This, below, was the throw of the evening. It’s a classic run by every team across the league: A dagger concept, someone clearing out the top of the coverage, a dig flying underneath at the intermediate level. LaFleur likes to tag a fast motion out of the backfield, sending one of the backs into the flat, in motion, at the snap, to change the assignments of the defense and to overload zones down the field. A 2x1 set with a split-back backfield quickly becomes a 3x1 set with a typical offset back — changing the rules and principles for the defense.
The clearout route took away the Chiefs frontside linebacker, leaving a void for the deep in-breaking route. The receiver flew into an open window and Love nailed him down the field.
That, right there, is how LaFleur should have coached all evening. Run his staples. Bet on his young quarterback. That he didn’t was a shame – it’s neither an indictment of the coach or quarterback (at this point) but just a misfire in the gameplan.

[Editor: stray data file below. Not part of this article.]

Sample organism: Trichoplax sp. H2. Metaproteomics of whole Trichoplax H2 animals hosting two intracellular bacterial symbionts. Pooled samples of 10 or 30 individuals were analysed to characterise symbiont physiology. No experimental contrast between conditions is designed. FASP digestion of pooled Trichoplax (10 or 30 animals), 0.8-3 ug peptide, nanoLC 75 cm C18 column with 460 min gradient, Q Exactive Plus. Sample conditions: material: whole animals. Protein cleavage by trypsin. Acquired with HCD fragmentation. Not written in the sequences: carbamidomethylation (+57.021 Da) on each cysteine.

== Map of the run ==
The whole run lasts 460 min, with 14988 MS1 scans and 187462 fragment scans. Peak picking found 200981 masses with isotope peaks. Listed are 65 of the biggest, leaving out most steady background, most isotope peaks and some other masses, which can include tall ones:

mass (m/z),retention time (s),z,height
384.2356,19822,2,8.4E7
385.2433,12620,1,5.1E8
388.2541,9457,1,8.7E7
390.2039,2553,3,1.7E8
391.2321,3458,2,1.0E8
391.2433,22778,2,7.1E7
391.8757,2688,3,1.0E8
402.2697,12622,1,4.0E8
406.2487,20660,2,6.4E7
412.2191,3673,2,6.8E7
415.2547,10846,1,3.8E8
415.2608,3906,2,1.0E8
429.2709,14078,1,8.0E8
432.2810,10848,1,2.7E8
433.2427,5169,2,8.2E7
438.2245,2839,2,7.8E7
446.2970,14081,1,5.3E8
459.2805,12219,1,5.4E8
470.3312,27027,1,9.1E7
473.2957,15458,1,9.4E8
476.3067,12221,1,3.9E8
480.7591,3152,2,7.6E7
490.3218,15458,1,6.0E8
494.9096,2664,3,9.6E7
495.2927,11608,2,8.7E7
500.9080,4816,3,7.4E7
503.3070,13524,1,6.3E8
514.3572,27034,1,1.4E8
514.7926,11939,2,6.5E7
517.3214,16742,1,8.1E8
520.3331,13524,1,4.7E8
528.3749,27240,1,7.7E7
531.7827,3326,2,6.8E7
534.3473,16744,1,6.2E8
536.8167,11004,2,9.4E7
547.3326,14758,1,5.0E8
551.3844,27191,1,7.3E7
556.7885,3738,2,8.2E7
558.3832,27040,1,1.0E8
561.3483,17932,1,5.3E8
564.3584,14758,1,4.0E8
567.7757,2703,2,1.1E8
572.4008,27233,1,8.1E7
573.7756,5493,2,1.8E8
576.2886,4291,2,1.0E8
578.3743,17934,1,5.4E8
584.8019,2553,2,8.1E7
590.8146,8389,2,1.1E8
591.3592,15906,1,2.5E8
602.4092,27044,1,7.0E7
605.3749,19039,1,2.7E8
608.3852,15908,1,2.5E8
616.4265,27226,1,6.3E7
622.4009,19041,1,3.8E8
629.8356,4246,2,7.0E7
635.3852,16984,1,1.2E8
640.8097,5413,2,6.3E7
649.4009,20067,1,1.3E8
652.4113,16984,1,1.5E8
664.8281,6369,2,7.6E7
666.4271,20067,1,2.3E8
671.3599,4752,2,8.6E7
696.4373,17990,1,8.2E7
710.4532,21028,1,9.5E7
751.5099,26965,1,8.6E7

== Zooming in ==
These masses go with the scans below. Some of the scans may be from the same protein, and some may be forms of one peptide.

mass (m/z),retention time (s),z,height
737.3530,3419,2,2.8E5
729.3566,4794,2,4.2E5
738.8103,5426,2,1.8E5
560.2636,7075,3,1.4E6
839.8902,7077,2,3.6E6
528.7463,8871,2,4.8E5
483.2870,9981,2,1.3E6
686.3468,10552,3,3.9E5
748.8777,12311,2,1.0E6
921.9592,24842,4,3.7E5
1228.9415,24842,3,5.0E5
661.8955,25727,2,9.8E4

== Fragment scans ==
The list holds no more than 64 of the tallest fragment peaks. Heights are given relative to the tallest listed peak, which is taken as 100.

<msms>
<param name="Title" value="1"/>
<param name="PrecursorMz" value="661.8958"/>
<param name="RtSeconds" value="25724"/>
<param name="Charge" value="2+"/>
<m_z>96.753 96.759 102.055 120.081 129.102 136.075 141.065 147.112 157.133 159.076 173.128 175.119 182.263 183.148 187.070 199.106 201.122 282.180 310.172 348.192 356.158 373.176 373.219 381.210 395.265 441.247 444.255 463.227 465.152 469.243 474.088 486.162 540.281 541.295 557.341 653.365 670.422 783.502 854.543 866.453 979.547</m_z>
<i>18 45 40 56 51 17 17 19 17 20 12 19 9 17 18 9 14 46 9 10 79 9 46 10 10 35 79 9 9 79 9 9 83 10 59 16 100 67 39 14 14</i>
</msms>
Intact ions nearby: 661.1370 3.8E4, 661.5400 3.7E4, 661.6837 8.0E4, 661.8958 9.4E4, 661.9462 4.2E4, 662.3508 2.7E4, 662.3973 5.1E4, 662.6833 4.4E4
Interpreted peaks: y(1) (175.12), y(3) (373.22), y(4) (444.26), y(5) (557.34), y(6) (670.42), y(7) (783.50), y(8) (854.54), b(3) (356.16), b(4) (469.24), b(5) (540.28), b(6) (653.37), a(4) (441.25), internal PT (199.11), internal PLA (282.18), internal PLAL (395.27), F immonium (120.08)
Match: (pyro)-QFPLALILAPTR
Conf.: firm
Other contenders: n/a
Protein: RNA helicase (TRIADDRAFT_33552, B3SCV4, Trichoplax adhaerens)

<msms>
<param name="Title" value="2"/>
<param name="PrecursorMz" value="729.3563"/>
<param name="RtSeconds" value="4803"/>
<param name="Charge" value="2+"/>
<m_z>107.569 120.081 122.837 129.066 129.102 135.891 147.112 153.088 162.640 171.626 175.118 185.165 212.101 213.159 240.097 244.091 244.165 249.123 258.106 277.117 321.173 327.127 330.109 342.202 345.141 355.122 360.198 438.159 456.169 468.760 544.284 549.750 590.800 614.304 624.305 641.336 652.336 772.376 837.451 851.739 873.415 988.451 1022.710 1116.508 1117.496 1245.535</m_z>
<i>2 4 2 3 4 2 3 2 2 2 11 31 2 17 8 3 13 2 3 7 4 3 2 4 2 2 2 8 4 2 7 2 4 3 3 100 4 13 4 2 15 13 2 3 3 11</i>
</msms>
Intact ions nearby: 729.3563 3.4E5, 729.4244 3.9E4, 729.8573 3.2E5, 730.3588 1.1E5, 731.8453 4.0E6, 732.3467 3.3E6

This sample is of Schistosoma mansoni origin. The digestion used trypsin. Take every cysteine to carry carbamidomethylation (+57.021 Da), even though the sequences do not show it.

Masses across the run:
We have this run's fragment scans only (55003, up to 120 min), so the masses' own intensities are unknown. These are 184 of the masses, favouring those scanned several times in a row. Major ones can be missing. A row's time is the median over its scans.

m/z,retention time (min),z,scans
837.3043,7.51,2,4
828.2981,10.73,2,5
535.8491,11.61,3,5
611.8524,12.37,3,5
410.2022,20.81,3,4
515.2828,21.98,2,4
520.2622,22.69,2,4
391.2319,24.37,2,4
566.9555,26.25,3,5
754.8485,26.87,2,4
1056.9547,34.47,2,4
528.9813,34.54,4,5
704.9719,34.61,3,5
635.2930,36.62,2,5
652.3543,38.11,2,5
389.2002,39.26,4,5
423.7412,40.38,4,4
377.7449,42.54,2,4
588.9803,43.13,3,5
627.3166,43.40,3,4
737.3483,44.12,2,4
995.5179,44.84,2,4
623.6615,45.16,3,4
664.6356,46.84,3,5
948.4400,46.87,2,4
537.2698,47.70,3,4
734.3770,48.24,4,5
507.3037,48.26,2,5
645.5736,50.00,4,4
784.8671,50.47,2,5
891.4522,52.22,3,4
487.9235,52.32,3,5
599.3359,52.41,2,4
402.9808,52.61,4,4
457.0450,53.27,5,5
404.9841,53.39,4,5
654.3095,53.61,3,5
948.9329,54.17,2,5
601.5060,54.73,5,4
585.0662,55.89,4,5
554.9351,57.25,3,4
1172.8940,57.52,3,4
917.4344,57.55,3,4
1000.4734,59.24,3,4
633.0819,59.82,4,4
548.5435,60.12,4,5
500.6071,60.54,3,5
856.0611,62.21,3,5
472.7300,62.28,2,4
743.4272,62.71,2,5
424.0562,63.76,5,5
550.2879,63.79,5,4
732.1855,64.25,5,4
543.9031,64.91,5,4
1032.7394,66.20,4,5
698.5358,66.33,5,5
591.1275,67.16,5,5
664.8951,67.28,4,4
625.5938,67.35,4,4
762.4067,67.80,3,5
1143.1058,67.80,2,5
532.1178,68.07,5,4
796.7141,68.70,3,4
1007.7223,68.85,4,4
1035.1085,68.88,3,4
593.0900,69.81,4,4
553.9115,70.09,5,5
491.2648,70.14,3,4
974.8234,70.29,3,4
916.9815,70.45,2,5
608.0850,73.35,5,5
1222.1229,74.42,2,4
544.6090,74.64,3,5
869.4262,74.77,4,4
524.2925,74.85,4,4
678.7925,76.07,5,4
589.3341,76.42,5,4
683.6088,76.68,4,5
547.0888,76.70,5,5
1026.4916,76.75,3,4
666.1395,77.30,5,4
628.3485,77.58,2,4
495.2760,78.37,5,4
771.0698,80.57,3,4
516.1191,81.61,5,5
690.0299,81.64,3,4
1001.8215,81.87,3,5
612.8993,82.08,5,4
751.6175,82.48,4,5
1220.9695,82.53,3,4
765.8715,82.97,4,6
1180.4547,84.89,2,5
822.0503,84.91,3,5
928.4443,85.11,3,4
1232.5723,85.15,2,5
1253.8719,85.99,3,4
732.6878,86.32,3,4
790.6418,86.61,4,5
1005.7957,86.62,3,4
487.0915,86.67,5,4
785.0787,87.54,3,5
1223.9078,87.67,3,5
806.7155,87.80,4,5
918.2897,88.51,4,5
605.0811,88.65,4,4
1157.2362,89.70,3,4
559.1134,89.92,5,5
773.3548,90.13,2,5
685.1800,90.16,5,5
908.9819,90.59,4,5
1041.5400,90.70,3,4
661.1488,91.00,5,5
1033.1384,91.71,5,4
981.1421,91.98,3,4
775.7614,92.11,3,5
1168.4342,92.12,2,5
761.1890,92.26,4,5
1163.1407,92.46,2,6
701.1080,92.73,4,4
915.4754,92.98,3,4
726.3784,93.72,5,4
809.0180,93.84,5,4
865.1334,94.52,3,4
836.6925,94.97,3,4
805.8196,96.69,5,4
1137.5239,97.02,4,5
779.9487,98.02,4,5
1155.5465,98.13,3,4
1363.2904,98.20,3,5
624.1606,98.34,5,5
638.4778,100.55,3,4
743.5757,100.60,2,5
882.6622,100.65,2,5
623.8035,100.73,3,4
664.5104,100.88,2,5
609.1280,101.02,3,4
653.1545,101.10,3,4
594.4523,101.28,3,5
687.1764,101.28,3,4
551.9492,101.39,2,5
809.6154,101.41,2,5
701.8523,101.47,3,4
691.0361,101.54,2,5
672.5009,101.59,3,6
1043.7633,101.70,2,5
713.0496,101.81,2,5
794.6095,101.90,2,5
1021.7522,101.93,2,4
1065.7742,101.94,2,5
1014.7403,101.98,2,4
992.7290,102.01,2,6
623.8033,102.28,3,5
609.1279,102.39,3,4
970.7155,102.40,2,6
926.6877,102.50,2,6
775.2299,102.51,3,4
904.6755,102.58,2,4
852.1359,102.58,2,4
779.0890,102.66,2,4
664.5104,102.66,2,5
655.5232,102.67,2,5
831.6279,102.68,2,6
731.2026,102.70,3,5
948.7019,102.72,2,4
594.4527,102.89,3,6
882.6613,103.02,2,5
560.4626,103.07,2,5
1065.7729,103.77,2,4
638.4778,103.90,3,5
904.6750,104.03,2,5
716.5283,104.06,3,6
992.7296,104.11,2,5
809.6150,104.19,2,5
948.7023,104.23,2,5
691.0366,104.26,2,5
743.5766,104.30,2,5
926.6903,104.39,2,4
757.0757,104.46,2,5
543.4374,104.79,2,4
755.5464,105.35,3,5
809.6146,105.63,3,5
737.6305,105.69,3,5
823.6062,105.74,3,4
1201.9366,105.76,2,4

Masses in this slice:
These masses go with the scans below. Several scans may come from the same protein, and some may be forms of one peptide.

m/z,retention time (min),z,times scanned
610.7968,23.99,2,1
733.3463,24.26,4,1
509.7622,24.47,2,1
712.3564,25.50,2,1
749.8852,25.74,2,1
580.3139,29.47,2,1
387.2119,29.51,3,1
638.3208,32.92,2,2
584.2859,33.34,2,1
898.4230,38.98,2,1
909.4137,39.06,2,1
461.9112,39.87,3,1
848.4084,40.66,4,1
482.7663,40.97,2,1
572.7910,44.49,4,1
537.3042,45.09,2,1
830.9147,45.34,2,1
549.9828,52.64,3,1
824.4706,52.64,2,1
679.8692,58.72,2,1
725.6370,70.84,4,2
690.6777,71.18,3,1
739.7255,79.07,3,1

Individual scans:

Love, as mentioned, did a nice job of commanding the offense pre-snap, for the most part. You could see the advancement from the turn-to-the-sideline-for-help college player into a professional quarterback running a full huddle and audible system.
He checked into the right stuff in terms of plays. Where he struggled — and it’s a big, concerning struggle — was with correctly ID’ing protections.
(A quick note: Understanding the individual protections for teams is tough. There are a whole bunch of general rules that almost all NFL teams adopt. It’s plausible that the Packers changed some things for this game (and with no Bakhtiari), though unlikely – but it’s worth leaving the possibility that they did get what they want on some things. Why they would want to block things up as they did, if that was the case, is a mystery.)
Of Love’s 39 total dropbacks, he was pressured 19 times. Almost all of that pressure came via the blitz. And on such dropbacks, he completed just seven passes all game for a measly 2.2 yards per attempt – 40 yards total.
It was rough. Love’s offensive line did not play well, as anyone with access to the internet can tell you. They whiffed on individual blocks and they blew assignments. But some of the protection issues were on Love. He missed on assignments himself; he missed on a chunk of hot throws.